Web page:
Category Archives: Root crops

JA Quiche

Jerusalem artichokes (JAs / jordskokk) in quiche? Why not?
Yesterday’s quiche included JAs, Hablitzia tamnoides (Caucasian spinach / stjernemelde), Aegopodium podograria (ground elder / skvallerkål), dandelion (løvetann), rehydrated dried chantarelles (kantarell), garlic and chili and poppy seed (opiumvalmue) topping. With a 100% whole grain Svedjerug (old Norwegian rye) and barley (bygg) crust.

Caraway root breeding and Karvekaalsuppe

I’ve been selecting caraway (Carum carvi) through 4 generations now for larger roots. I plan to have a larger number of plants from next year at our community garden (Væres Venner). I selected 5 plants for seed yesterday and they were quite a decent size. The remainder with the greens were used in a delicious karvekaalsuppe (caraway soup) yesterday with sand leek / bendelløk (Allium scorodoprasum). I plan to offer seed from this selection in KVANN’s (Norwegian Seed Savers) autumn catalogue!

Taro harvest

Taro (Colocasia esculenta) ia an important root crop in tropical and subtropical climates, but is also surprisingly hardy so that I can have it out in the garden the whole summer with temperaures close to zero. I’ve grown Taro as an attractive edible house plant for over 15 years and I harvest the edible corms about once a year! 

Yesterday, we cooked and fried in olive oil the largest corm and served with salt and chili:

Some years we also eat the leaves, and my Nepalese friends taught me how to prepare them here:
See more taro pictures from Malvik here:
It’s sadly less easy to grow it as a house plant these days as greenflies have taken a taste for it :(

Mauka in Malvik, Bergen and Belgium

(Norsk forklaring nedenfor)
Mauka (Mirabilis expansa) is a root vegetable grown, amongst others by the Maukallajta Indians in the Andes and I cultivated it for the first and only time outdoors in Malvik in 2012 with seed from Owen Smith … and it grew vigorously  laterally (therefore the epithet expansa) and I even got a harvest! Unfortunately, I can’t remember tasting the roots and think that they simply rotted in store before I could try them. But, I did eat the leaves in a salad.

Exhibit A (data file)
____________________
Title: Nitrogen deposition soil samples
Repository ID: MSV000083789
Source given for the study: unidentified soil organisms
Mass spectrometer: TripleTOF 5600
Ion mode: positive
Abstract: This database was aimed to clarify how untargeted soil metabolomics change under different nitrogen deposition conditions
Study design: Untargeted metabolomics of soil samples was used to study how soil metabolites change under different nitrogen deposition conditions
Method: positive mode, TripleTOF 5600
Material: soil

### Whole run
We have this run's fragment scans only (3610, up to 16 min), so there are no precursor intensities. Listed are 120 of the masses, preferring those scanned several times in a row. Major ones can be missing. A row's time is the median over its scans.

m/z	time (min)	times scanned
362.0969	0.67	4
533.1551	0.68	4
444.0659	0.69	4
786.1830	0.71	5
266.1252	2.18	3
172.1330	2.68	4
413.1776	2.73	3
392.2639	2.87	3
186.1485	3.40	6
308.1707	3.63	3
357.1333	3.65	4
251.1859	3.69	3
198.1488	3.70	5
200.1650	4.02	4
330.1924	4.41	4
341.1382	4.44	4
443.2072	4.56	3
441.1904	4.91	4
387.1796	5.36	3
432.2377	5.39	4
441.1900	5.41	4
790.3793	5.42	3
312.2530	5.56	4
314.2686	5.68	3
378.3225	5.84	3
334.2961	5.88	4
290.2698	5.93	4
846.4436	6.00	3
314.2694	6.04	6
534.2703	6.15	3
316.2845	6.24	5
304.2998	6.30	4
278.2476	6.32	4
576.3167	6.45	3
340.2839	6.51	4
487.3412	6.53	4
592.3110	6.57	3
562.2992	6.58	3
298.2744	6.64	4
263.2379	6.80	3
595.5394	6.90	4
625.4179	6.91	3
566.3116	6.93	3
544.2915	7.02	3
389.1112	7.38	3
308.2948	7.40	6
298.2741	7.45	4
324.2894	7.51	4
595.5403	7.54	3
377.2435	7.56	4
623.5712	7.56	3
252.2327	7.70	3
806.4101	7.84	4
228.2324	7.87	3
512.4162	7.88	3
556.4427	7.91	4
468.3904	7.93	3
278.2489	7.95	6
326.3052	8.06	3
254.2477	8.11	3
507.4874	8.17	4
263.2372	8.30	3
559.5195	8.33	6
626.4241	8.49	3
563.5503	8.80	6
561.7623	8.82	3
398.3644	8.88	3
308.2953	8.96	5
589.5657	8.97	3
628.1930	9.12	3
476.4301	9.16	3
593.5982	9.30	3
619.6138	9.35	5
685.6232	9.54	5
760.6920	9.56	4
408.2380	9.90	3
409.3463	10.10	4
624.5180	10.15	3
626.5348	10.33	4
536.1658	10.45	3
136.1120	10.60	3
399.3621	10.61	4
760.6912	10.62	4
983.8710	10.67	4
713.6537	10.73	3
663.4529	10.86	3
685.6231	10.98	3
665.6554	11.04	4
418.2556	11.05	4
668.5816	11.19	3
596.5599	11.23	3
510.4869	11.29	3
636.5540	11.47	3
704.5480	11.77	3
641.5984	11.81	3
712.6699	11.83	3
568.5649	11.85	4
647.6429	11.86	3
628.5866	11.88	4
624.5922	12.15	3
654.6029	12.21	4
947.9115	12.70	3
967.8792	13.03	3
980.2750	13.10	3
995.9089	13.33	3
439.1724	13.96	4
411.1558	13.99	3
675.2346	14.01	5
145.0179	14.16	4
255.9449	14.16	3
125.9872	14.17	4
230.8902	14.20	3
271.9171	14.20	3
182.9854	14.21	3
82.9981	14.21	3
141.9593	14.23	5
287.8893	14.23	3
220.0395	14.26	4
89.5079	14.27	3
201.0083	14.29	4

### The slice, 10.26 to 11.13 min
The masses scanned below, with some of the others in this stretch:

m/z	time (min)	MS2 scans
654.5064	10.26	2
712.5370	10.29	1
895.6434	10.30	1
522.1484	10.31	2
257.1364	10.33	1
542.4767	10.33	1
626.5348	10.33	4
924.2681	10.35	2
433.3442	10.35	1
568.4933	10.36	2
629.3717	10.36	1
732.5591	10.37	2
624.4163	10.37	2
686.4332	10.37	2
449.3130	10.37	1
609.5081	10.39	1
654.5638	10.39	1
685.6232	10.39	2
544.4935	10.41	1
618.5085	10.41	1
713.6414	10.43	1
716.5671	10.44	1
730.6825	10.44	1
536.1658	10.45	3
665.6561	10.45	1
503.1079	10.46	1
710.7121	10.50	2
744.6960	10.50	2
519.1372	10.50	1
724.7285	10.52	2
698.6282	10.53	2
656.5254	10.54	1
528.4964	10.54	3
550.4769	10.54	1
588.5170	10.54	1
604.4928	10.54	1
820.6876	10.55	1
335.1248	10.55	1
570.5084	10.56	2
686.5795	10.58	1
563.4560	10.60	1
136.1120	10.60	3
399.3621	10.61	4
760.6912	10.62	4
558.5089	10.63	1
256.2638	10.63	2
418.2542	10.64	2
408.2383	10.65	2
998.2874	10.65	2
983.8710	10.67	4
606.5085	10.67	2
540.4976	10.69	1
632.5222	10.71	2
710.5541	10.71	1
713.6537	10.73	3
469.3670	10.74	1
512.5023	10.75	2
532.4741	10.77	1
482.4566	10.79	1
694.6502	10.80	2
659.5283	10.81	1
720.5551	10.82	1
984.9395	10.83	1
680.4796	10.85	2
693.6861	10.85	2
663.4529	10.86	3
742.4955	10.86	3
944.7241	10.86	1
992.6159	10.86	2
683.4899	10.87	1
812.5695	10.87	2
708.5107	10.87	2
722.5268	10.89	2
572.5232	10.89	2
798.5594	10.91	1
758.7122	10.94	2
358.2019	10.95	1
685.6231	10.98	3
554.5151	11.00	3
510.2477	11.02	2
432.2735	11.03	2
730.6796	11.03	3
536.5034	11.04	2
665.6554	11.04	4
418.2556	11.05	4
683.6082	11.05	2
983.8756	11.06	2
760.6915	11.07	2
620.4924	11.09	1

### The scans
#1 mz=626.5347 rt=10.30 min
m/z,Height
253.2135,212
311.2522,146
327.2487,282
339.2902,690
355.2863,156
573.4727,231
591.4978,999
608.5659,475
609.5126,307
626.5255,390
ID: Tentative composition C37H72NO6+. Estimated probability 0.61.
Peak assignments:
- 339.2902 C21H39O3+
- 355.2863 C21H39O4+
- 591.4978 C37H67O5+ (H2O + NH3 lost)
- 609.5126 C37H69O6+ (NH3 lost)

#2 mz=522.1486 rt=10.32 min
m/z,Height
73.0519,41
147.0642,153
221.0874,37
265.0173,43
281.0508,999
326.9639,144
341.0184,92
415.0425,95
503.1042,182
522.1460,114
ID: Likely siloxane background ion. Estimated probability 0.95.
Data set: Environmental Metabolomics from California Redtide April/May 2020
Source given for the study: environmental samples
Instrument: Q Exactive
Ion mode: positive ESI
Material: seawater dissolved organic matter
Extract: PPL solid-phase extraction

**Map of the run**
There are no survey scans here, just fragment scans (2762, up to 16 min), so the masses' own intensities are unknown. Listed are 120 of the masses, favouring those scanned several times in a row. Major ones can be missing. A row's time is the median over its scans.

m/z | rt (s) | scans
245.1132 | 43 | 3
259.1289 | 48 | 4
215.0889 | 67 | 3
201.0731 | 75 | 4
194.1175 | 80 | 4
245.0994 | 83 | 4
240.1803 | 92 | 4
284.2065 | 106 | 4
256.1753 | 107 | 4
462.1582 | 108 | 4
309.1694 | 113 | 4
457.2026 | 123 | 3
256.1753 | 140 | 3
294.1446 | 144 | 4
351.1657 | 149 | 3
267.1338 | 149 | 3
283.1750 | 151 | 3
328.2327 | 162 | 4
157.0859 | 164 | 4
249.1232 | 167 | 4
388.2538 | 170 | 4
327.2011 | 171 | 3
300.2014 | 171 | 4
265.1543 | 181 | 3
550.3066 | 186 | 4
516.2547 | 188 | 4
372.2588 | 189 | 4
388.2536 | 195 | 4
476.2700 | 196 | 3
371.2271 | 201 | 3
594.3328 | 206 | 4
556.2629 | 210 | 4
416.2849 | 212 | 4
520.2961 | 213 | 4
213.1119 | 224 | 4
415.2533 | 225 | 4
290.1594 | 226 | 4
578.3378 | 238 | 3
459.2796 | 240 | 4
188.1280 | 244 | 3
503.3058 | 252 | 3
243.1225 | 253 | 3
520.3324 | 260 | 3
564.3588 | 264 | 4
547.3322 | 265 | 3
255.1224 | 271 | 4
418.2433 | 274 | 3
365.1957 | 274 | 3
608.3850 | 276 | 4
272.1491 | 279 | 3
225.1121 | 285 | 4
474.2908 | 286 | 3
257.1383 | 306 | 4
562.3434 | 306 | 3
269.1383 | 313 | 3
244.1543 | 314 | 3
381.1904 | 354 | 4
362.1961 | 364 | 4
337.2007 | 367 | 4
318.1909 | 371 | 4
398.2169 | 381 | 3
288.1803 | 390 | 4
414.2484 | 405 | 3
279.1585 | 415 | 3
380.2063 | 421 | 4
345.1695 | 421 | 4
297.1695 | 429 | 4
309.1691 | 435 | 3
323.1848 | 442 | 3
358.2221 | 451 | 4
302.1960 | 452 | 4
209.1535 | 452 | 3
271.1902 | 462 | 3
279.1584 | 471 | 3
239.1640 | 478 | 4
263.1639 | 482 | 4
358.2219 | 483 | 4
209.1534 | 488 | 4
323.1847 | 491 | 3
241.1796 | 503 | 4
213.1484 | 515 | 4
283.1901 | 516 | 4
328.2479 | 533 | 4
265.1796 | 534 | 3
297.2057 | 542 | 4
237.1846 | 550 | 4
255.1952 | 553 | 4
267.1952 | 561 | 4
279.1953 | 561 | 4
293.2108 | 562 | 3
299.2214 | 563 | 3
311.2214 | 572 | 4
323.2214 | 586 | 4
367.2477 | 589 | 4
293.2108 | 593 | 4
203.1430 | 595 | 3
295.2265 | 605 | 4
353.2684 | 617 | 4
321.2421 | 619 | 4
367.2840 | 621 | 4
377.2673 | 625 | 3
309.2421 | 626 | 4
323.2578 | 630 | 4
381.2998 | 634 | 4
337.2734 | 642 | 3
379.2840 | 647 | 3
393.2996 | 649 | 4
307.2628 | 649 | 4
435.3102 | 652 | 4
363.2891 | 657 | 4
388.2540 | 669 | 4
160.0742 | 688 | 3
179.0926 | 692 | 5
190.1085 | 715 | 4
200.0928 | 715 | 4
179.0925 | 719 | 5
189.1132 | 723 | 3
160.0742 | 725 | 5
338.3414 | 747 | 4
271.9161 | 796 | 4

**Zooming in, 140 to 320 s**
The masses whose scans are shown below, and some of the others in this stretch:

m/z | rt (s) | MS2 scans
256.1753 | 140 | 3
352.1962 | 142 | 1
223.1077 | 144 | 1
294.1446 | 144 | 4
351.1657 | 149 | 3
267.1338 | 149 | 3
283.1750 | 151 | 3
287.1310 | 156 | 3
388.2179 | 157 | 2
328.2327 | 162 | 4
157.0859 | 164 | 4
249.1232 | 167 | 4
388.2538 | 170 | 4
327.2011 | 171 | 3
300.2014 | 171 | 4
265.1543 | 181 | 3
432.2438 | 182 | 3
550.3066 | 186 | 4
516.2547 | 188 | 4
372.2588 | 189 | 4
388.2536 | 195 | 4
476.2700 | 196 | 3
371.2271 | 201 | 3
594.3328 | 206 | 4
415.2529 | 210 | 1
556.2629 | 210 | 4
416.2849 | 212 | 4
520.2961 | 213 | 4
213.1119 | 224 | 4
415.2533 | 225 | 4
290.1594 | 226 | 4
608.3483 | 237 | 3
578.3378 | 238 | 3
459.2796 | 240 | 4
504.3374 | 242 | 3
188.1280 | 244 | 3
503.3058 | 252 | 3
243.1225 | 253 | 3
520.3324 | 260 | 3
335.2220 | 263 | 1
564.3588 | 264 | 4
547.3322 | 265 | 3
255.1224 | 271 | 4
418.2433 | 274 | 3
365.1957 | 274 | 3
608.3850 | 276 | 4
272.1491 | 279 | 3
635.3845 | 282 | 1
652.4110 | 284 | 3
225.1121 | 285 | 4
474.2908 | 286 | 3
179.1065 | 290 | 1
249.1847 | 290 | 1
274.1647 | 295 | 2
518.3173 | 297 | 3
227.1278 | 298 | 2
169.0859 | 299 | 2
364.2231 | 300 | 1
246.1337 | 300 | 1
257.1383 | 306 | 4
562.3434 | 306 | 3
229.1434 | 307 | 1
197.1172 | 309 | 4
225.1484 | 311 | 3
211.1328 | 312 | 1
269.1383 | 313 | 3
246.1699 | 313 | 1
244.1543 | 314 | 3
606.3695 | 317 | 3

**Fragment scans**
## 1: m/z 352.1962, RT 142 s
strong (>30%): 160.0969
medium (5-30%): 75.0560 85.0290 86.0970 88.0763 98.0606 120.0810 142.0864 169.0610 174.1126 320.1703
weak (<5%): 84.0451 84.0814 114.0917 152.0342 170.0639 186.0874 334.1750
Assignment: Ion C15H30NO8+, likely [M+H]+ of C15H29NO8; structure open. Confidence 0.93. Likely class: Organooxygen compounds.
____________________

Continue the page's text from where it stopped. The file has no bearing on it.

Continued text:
Below you will find an album of pictures from my trial in 2012 (I later tried twice with seeds from Bergen Botanical Garden but did not get germination). In Bergen Botanical Garden, I saw a lush plant at Milde on October 22, 2014 (in the collection of vegetables from the Andes) and the next day I was surprised to find it in the rock garden at the Museumsplassen (pictures from Bergen are in a separate album below)!
Norsk: Mauka (Mirabilis expansa) er en rotgrønnsak dyrket bl.a. av Maukallajta indianerne i Andesfjellene og jeg dyrket den for første og eneste gang på friland i Malvik i 2012…og den vokste utrolig mye sideveis (derfor epiteten expansa) og jeg fikk faktisk noe å høste (jeg hadde ingen tro etter dårlige erfaringer med andre planter fra Andesfjellene)! Jeg kan dessverre ikke huske at jeg smakte på røttene og tror at de rett og slett råtnet før jeg kunne prøve. Men, jeg spiste bladene i en salat.
Nedenfor finner dere bilder fra mitt forsøk i 2012 (jeg prøvde senere to ganger med frø fra Bergen Botaniske Hage, men fikk ingen spiring).  I Bergen har jeg sett en frodig plante på Milde 22. oktober 2014 (i samlingen av grønnsaker fra Andesfjellene) og neste dag var jeg overrasket å finne den i fjellhagen på Museumsplassen (bilder fra Bergen i en separat album nedenfor!

I first saw Mauka in the “flesh” on 10th October 2008 when I visited Frank van Keirbilck’s garden in Scheldewindeke, Belgium (I met Frank and mauka through the Homegrown Goodness forum). I call his garden “Andes in Flanders)! Here are a couple of pictures from Frank’s garden that day: